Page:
The Latest: Owners of plant that burned during Harvey sued

Economic IndicatorsAssociated Press

The Latest on reports of toxic chemicals found in samples taken miles from a chemical plant that flooded, exploded and burned during Hurricane Harvey (all times local):

3:30 p.m.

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A class-action lawsuit has been filed against the owner of a Houston-area chemical plant struck by fires and explosions after it was isolated by floodwaters from Hurricane Harvey.

The lawsuit filed Tuesday in federal court in Houston states that tests have detected toxic substances in soil, water and ash samples from the plaintiffs' properties miles from the Arkema Inc. plant in Crosby, about 25 miles (40 kilometers) northeast of Houston. The 15 residents named as plaintiffs link the contaminants to products stored or made at the plant.

The residents fault Arkema and its France-based parent company for not taking more precautions to control flooding, since the plant is located in a government-designated flood plain. They also complain that Arkema failed to fully warn residents about the health risks of smoke and water from the site.


12:20 a.m.

Nearly 20 Houston-area residents say test results have detected toxic substances in soil, water and ash samples taken miles from a chemical plant that flooded during Hurricane Harvey, caught fire and partially exploded.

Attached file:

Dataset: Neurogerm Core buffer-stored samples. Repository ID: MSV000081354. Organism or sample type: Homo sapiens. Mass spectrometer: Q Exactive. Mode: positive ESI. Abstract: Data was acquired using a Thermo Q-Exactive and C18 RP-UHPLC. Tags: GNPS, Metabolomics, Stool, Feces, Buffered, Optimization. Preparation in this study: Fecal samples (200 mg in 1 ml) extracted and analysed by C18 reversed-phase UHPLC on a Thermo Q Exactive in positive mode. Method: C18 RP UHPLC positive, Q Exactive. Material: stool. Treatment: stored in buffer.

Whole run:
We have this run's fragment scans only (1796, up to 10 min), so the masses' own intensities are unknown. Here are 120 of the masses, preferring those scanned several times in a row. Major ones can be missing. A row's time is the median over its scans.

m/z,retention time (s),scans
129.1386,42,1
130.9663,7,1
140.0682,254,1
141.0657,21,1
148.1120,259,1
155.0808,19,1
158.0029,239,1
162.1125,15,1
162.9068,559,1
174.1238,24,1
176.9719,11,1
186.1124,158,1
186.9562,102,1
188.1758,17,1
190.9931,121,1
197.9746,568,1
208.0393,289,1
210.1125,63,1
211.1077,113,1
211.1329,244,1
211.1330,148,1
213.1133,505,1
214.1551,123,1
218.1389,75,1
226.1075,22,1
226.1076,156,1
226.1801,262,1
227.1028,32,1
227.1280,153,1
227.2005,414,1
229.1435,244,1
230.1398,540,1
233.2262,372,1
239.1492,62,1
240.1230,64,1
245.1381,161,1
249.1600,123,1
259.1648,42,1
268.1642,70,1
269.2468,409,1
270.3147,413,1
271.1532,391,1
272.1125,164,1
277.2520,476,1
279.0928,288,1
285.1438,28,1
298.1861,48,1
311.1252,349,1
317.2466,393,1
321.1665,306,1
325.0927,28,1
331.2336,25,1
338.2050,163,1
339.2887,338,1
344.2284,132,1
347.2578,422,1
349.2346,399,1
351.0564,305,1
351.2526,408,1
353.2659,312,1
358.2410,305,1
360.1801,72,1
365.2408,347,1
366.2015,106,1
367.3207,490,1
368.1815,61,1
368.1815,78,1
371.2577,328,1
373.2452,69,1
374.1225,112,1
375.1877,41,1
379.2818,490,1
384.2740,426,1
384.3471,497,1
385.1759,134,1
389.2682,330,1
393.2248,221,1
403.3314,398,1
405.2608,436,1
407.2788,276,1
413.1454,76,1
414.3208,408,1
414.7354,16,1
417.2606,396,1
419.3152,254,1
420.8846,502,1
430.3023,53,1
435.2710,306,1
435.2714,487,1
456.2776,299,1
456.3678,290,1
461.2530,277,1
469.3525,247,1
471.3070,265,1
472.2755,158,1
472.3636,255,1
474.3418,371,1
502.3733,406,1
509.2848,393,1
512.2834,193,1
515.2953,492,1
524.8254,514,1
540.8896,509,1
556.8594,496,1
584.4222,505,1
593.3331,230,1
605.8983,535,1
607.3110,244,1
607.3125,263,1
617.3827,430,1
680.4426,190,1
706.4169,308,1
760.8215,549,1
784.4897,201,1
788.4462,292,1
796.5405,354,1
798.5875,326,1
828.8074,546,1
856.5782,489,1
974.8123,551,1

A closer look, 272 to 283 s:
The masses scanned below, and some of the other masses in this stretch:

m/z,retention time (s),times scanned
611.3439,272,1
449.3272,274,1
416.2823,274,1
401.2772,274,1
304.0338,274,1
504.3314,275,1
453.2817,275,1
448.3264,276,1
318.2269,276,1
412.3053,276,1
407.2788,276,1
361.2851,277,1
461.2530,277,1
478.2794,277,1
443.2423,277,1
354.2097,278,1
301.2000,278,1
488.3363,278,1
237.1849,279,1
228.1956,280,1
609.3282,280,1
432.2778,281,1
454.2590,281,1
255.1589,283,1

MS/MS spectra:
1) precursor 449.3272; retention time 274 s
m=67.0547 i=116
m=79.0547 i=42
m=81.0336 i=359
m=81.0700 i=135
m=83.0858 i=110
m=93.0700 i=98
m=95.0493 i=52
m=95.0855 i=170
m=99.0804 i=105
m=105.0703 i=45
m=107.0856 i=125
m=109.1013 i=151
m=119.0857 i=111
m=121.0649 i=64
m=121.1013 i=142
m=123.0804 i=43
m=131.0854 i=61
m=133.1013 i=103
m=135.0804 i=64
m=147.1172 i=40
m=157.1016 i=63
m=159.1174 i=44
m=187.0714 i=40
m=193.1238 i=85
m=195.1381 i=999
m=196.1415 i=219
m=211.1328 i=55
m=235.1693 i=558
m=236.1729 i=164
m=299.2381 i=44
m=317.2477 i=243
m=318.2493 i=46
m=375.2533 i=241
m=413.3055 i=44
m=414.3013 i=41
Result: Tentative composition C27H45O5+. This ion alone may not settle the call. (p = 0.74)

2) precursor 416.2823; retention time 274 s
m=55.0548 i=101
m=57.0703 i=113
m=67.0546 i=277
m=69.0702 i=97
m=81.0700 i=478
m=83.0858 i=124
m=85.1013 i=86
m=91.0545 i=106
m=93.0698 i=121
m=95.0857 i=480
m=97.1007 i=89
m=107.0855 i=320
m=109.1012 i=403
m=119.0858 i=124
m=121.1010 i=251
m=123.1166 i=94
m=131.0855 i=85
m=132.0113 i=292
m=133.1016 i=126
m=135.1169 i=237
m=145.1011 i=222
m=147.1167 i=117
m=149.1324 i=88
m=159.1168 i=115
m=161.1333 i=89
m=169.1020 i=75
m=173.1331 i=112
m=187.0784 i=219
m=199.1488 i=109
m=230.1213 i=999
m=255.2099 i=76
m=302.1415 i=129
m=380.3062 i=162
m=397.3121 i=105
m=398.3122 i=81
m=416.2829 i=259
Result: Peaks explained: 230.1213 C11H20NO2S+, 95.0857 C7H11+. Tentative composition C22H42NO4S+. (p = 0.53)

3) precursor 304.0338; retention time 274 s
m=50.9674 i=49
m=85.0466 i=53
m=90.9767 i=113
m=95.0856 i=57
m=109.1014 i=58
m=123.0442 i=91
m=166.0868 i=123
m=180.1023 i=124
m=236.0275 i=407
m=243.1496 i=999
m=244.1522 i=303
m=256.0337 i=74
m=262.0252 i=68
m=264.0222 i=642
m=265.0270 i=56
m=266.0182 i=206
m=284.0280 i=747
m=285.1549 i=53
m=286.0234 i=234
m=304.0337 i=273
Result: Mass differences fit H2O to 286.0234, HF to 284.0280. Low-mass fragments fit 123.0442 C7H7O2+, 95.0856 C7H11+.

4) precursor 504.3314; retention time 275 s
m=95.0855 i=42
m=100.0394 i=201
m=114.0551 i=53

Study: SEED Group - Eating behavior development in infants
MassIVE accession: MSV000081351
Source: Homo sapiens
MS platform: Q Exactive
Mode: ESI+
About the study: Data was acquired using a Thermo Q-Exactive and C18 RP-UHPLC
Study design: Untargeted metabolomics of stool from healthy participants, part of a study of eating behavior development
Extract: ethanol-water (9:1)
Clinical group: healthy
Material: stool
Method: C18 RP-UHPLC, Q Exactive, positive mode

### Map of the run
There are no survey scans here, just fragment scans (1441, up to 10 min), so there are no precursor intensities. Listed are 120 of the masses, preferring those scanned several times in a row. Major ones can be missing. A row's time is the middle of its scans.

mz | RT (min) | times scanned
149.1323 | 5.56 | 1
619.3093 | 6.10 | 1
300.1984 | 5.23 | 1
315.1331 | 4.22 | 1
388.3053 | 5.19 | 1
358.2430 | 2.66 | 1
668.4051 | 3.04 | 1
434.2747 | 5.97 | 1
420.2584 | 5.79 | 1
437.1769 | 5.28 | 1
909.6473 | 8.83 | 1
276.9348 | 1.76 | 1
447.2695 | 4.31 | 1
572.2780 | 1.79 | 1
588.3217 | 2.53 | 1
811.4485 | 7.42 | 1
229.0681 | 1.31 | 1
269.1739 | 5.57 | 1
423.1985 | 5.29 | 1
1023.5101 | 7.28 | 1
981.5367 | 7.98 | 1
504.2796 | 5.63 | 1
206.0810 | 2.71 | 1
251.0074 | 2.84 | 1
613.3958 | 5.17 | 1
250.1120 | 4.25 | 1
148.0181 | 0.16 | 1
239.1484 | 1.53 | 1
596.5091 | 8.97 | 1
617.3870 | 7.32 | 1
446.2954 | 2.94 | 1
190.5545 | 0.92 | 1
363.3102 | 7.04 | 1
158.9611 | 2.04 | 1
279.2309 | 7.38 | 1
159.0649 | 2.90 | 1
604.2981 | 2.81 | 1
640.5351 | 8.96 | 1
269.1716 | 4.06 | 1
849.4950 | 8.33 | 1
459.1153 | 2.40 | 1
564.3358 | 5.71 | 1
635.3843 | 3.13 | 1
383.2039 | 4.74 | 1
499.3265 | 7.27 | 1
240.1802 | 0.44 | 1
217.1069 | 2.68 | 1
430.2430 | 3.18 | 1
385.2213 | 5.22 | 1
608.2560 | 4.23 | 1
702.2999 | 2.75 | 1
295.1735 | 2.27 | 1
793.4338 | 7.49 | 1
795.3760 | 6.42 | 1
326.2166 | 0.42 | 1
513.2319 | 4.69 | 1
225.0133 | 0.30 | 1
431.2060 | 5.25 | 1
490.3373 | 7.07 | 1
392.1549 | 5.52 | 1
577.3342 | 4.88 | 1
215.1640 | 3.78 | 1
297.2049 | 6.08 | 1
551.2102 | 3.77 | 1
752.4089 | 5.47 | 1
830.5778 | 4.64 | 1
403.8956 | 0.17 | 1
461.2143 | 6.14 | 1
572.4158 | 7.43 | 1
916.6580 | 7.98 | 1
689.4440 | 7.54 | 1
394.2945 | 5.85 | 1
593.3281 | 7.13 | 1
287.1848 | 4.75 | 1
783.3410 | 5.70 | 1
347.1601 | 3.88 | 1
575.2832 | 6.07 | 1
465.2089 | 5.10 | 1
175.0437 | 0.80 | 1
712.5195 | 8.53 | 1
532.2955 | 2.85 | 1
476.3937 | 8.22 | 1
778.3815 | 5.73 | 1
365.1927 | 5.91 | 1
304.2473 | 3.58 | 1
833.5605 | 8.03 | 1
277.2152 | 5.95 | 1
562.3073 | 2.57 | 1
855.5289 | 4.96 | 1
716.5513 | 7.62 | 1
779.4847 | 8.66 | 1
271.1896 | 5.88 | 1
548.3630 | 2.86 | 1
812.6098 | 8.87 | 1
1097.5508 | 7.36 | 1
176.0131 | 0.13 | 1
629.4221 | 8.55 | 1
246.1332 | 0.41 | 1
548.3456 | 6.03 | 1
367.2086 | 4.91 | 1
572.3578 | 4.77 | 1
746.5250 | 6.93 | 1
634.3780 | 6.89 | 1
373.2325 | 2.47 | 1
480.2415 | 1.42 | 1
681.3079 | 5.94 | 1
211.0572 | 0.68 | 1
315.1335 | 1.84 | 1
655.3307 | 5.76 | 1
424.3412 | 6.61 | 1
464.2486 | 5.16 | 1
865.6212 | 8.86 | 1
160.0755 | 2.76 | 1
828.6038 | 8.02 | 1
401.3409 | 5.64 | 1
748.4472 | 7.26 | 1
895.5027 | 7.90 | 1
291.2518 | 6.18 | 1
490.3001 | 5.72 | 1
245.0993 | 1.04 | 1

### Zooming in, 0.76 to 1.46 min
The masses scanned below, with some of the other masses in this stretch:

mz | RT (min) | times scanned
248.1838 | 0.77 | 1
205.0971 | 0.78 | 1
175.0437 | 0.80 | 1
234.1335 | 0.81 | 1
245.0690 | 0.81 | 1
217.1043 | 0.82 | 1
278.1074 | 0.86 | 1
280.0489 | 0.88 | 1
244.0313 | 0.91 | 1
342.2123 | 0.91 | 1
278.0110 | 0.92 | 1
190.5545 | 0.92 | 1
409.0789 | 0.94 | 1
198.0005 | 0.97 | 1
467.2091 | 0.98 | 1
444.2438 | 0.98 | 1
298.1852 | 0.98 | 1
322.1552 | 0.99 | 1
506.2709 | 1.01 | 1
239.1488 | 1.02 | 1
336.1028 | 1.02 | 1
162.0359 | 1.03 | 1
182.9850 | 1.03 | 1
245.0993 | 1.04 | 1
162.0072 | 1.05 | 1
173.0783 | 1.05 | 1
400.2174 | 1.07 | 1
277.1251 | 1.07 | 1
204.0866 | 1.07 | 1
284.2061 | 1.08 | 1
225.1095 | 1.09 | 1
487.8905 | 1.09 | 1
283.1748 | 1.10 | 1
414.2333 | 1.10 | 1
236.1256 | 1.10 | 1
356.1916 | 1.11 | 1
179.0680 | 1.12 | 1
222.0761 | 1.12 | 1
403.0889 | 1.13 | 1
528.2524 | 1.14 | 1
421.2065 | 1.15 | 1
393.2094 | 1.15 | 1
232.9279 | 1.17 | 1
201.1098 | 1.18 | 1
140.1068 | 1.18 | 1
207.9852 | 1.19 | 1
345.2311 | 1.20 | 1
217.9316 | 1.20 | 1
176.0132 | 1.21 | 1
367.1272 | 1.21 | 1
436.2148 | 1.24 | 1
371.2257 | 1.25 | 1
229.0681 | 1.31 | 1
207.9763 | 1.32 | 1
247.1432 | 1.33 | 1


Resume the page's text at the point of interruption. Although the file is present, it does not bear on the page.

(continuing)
The findings were disclosed Monday afternoon in a letter the residents' lawyers mailed to the chief executive of the plant's owner, Arkema Inc., and several regulatory agencies, giving notice that they planned to sue.

The letter accuses Arkema of violating multiple environmental protection laws because of unauthorized chemical spills and releases that happened when the company failed to properly store and contain its organic peroxides before and after six feet of water overwhelmed the facility.

Arkema representatives could not immediately be reached Monday evening. The company has refused to say which chemicals were released during the fire and has repeatedly declined to discuss how large its inventory quantities were prior to the incident.